“Pynk” is an ode to women in its simplest form. The video features women driving down a highway with their top down—in a hover car of course, this is Monáe after all— blasting the music and dancing to the music, mirroring exactly how the song feels. Throughout the pink-hued video, Monáe and her dancers wear “vagina pants,” trousers with pink ruffles styled to look like the female genitalia. No ruffles are the same. Some pants don’t have ruffles at all, signaling that not all women have vaginas. Monáe proudly proclaims the divinity of the feminine.
Perhaps most memorable, though, are the intimate moments between Monáe and Thompson. Amidst the scenes in the video featuring signs emblazoned with “pussy power” and expertly choreographed dance sequences, Monáe and Thompson remain in close proximity. Rumors have been swirling about their suspected relationship, and whether it has been confirmed or not, the tenderness between the two is unquestionably refreshing. It is no coincidence that every time a scene highlighting the joy of black, queer people happen to be erased from their memory.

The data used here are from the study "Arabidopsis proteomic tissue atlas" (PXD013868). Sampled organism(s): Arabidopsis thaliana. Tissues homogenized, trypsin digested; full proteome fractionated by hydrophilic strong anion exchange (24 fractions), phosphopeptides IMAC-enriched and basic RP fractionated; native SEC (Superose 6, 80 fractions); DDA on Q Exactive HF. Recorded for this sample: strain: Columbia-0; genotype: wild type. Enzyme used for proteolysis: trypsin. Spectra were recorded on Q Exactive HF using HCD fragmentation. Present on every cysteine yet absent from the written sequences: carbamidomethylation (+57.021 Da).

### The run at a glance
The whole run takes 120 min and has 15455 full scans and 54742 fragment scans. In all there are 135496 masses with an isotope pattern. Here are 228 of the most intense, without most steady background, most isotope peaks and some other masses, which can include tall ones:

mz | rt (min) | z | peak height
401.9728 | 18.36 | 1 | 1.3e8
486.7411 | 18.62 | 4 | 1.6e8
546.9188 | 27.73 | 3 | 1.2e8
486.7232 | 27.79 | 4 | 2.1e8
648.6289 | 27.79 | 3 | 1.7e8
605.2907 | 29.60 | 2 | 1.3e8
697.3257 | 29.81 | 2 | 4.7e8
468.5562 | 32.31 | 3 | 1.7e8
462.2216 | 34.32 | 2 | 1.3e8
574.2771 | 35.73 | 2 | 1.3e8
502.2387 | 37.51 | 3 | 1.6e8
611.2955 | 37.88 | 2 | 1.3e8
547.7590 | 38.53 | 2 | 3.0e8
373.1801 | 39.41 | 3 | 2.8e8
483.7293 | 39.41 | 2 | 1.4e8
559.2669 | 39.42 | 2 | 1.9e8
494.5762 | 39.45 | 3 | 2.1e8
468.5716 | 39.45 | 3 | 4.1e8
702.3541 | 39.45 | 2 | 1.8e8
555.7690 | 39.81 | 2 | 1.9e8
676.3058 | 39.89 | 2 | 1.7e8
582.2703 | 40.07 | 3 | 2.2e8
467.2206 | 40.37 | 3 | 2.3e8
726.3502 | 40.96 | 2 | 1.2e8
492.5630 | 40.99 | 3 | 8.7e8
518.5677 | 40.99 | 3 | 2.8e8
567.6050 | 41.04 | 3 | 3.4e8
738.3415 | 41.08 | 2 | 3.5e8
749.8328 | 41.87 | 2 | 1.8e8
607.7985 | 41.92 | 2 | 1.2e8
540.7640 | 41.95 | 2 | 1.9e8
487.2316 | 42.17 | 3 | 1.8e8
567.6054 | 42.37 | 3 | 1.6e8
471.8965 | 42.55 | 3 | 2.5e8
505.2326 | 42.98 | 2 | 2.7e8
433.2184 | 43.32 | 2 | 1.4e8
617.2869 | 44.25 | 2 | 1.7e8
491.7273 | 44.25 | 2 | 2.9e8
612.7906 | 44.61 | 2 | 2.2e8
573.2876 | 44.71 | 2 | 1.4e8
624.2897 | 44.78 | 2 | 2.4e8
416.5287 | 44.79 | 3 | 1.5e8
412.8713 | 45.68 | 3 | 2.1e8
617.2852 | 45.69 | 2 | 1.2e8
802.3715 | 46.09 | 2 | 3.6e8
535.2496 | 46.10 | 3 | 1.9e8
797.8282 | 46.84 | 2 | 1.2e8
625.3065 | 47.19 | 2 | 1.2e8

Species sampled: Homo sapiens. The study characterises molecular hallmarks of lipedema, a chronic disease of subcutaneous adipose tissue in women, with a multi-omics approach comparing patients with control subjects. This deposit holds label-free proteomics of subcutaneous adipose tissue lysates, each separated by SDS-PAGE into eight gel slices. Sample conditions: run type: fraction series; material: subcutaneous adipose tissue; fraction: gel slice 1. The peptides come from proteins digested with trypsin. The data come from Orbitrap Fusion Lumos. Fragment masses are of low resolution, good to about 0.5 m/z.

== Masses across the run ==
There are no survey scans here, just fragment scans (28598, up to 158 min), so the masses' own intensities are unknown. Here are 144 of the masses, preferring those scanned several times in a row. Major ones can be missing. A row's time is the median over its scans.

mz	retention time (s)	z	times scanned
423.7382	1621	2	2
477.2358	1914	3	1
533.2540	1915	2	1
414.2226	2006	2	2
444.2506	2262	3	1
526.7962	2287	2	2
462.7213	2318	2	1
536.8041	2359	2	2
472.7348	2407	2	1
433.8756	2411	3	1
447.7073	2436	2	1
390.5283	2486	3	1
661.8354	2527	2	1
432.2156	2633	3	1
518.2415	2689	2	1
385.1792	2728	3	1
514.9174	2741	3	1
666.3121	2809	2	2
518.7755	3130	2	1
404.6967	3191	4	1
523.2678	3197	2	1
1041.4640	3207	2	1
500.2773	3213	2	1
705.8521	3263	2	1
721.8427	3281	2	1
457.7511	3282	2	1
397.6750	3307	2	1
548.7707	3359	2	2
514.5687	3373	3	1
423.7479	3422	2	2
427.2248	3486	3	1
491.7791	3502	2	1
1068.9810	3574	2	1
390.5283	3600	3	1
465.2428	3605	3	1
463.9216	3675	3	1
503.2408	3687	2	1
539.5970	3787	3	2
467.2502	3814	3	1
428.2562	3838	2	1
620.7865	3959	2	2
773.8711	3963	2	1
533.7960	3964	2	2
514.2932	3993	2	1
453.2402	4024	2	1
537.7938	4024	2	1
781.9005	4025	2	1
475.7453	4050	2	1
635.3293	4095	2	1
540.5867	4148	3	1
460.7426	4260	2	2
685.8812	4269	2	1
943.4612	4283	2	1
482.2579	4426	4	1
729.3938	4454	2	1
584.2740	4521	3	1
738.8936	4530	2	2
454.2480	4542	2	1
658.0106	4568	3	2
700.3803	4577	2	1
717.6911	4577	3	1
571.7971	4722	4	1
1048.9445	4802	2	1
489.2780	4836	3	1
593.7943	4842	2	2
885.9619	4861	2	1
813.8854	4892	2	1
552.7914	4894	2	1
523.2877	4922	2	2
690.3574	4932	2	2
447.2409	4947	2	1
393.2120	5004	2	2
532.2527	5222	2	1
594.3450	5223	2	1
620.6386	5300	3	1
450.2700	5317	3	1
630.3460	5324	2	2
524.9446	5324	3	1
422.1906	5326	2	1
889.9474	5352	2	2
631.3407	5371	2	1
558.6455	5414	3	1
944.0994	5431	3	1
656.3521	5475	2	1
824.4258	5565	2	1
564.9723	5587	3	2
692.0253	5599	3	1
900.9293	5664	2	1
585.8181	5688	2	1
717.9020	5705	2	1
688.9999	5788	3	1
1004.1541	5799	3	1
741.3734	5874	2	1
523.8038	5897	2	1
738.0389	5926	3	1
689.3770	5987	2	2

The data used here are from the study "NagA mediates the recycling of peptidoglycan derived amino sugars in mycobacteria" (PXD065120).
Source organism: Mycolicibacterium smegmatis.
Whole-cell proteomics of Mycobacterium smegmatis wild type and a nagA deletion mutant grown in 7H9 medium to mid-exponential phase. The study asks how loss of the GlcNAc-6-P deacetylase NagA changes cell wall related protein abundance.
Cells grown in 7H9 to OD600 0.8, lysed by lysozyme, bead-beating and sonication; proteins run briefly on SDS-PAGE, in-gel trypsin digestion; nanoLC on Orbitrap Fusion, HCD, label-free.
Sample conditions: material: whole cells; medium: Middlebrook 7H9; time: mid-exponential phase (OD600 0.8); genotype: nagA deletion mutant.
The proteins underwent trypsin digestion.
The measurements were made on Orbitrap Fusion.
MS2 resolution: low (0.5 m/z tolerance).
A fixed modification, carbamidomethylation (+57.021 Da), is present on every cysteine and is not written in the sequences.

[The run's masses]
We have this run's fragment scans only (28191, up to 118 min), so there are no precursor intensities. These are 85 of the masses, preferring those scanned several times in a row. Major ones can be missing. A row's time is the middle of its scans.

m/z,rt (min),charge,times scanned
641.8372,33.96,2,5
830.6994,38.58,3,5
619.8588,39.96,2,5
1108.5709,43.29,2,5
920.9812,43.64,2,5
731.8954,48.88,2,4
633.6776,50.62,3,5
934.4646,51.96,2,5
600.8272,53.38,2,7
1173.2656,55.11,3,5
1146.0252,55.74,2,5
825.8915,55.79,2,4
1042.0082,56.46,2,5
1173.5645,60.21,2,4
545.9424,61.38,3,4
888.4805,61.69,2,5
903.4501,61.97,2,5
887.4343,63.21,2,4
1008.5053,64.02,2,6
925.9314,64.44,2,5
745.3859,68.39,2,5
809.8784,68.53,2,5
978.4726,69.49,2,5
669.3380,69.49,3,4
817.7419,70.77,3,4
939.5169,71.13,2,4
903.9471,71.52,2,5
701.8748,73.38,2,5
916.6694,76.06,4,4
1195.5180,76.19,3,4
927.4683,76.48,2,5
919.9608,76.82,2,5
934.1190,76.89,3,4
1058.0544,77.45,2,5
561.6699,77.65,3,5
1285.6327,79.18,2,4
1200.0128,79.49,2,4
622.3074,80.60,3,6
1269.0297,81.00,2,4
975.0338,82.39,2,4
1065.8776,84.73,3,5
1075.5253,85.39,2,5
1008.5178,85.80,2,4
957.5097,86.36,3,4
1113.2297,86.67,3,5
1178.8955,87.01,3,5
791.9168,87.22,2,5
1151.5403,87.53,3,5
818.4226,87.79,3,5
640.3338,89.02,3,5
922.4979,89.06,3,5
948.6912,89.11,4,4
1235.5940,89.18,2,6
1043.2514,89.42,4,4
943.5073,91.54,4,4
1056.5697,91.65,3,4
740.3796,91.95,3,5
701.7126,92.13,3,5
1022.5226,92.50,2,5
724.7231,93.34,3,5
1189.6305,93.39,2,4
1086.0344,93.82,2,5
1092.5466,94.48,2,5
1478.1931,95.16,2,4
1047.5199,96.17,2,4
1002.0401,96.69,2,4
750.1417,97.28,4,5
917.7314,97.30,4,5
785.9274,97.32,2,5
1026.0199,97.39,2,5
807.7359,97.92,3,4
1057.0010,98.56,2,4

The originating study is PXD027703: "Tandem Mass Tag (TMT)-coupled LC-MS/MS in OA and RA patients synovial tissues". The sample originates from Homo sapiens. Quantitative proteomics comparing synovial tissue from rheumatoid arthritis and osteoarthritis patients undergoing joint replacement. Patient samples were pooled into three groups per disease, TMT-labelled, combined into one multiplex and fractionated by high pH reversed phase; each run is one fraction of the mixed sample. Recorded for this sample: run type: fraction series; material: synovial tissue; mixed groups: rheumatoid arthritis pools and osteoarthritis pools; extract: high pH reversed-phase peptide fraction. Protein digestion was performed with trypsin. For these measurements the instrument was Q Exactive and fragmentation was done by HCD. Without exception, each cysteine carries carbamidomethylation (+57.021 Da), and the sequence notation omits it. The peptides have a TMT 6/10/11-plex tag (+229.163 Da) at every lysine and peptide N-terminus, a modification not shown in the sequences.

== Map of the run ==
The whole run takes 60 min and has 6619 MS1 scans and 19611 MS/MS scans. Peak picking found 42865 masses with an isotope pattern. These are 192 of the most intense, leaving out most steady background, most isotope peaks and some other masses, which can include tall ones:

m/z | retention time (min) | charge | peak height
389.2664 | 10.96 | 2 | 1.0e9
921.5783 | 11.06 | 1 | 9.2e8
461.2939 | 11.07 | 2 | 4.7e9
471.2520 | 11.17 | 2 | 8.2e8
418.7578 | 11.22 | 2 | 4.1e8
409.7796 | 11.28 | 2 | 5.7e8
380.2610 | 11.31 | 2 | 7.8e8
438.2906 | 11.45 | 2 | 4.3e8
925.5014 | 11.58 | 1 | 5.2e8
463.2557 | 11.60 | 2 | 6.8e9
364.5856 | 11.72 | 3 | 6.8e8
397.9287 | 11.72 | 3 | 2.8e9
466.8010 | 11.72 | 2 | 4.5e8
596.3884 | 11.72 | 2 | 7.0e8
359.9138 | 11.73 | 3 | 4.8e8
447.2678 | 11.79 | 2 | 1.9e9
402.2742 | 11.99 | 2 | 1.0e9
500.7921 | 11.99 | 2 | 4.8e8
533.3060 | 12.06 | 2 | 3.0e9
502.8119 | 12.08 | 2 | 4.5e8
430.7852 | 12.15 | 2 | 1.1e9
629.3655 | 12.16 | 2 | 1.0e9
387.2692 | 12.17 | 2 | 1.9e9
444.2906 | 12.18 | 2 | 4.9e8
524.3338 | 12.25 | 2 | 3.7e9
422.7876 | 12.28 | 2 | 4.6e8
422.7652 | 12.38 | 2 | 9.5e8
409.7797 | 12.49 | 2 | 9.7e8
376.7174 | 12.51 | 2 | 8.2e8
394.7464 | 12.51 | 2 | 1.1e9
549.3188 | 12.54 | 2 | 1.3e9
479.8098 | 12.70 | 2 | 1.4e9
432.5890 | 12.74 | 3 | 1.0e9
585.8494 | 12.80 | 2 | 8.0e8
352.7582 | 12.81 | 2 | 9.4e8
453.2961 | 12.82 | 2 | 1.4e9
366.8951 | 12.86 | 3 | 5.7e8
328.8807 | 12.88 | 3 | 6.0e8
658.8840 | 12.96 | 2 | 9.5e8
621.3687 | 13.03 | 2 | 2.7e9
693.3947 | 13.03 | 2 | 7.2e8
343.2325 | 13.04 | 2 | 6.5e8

Photos courtesy of YouTube, Nation of Billions and New Now Next
Finally, “Make Me Feel,” is both a love letter to Prince and a “bisexual anthem.” In the beginning of the video, Monáe and Thompson strut into a purple-hued bar, dressed head-to-toe in ‘80s inspired garments. Throughout the video, Monáe flirts with Thompson and an unnamed man. It’s that freedom that attracts music lovers to Monáe. Even when she acted through an alter-ego, she emitted a unique freedom that resembled that of her mentor, Prince. “He would probably get me for cussin’, but Prince is in that ‘free motherfucker’ category,” Monáe said in an interview with The Guardian. “That’s the category when we can recognize in each other that you’re also a free motherfucker. Whether we curse or not, we see other free motherfuckers. David Bowie! A free motherfucker. I feel their spirit, I feel their energy. They were able to evolve. You felt that freedom in them.”
With “Dirty Computer,” Monáe disrupts the way she has been programed by society and how she programmed audiences to interpret her. As she embraces that which makes her human, and encourages listeners to do the same, Monáe firmly steps into herself and owns every part.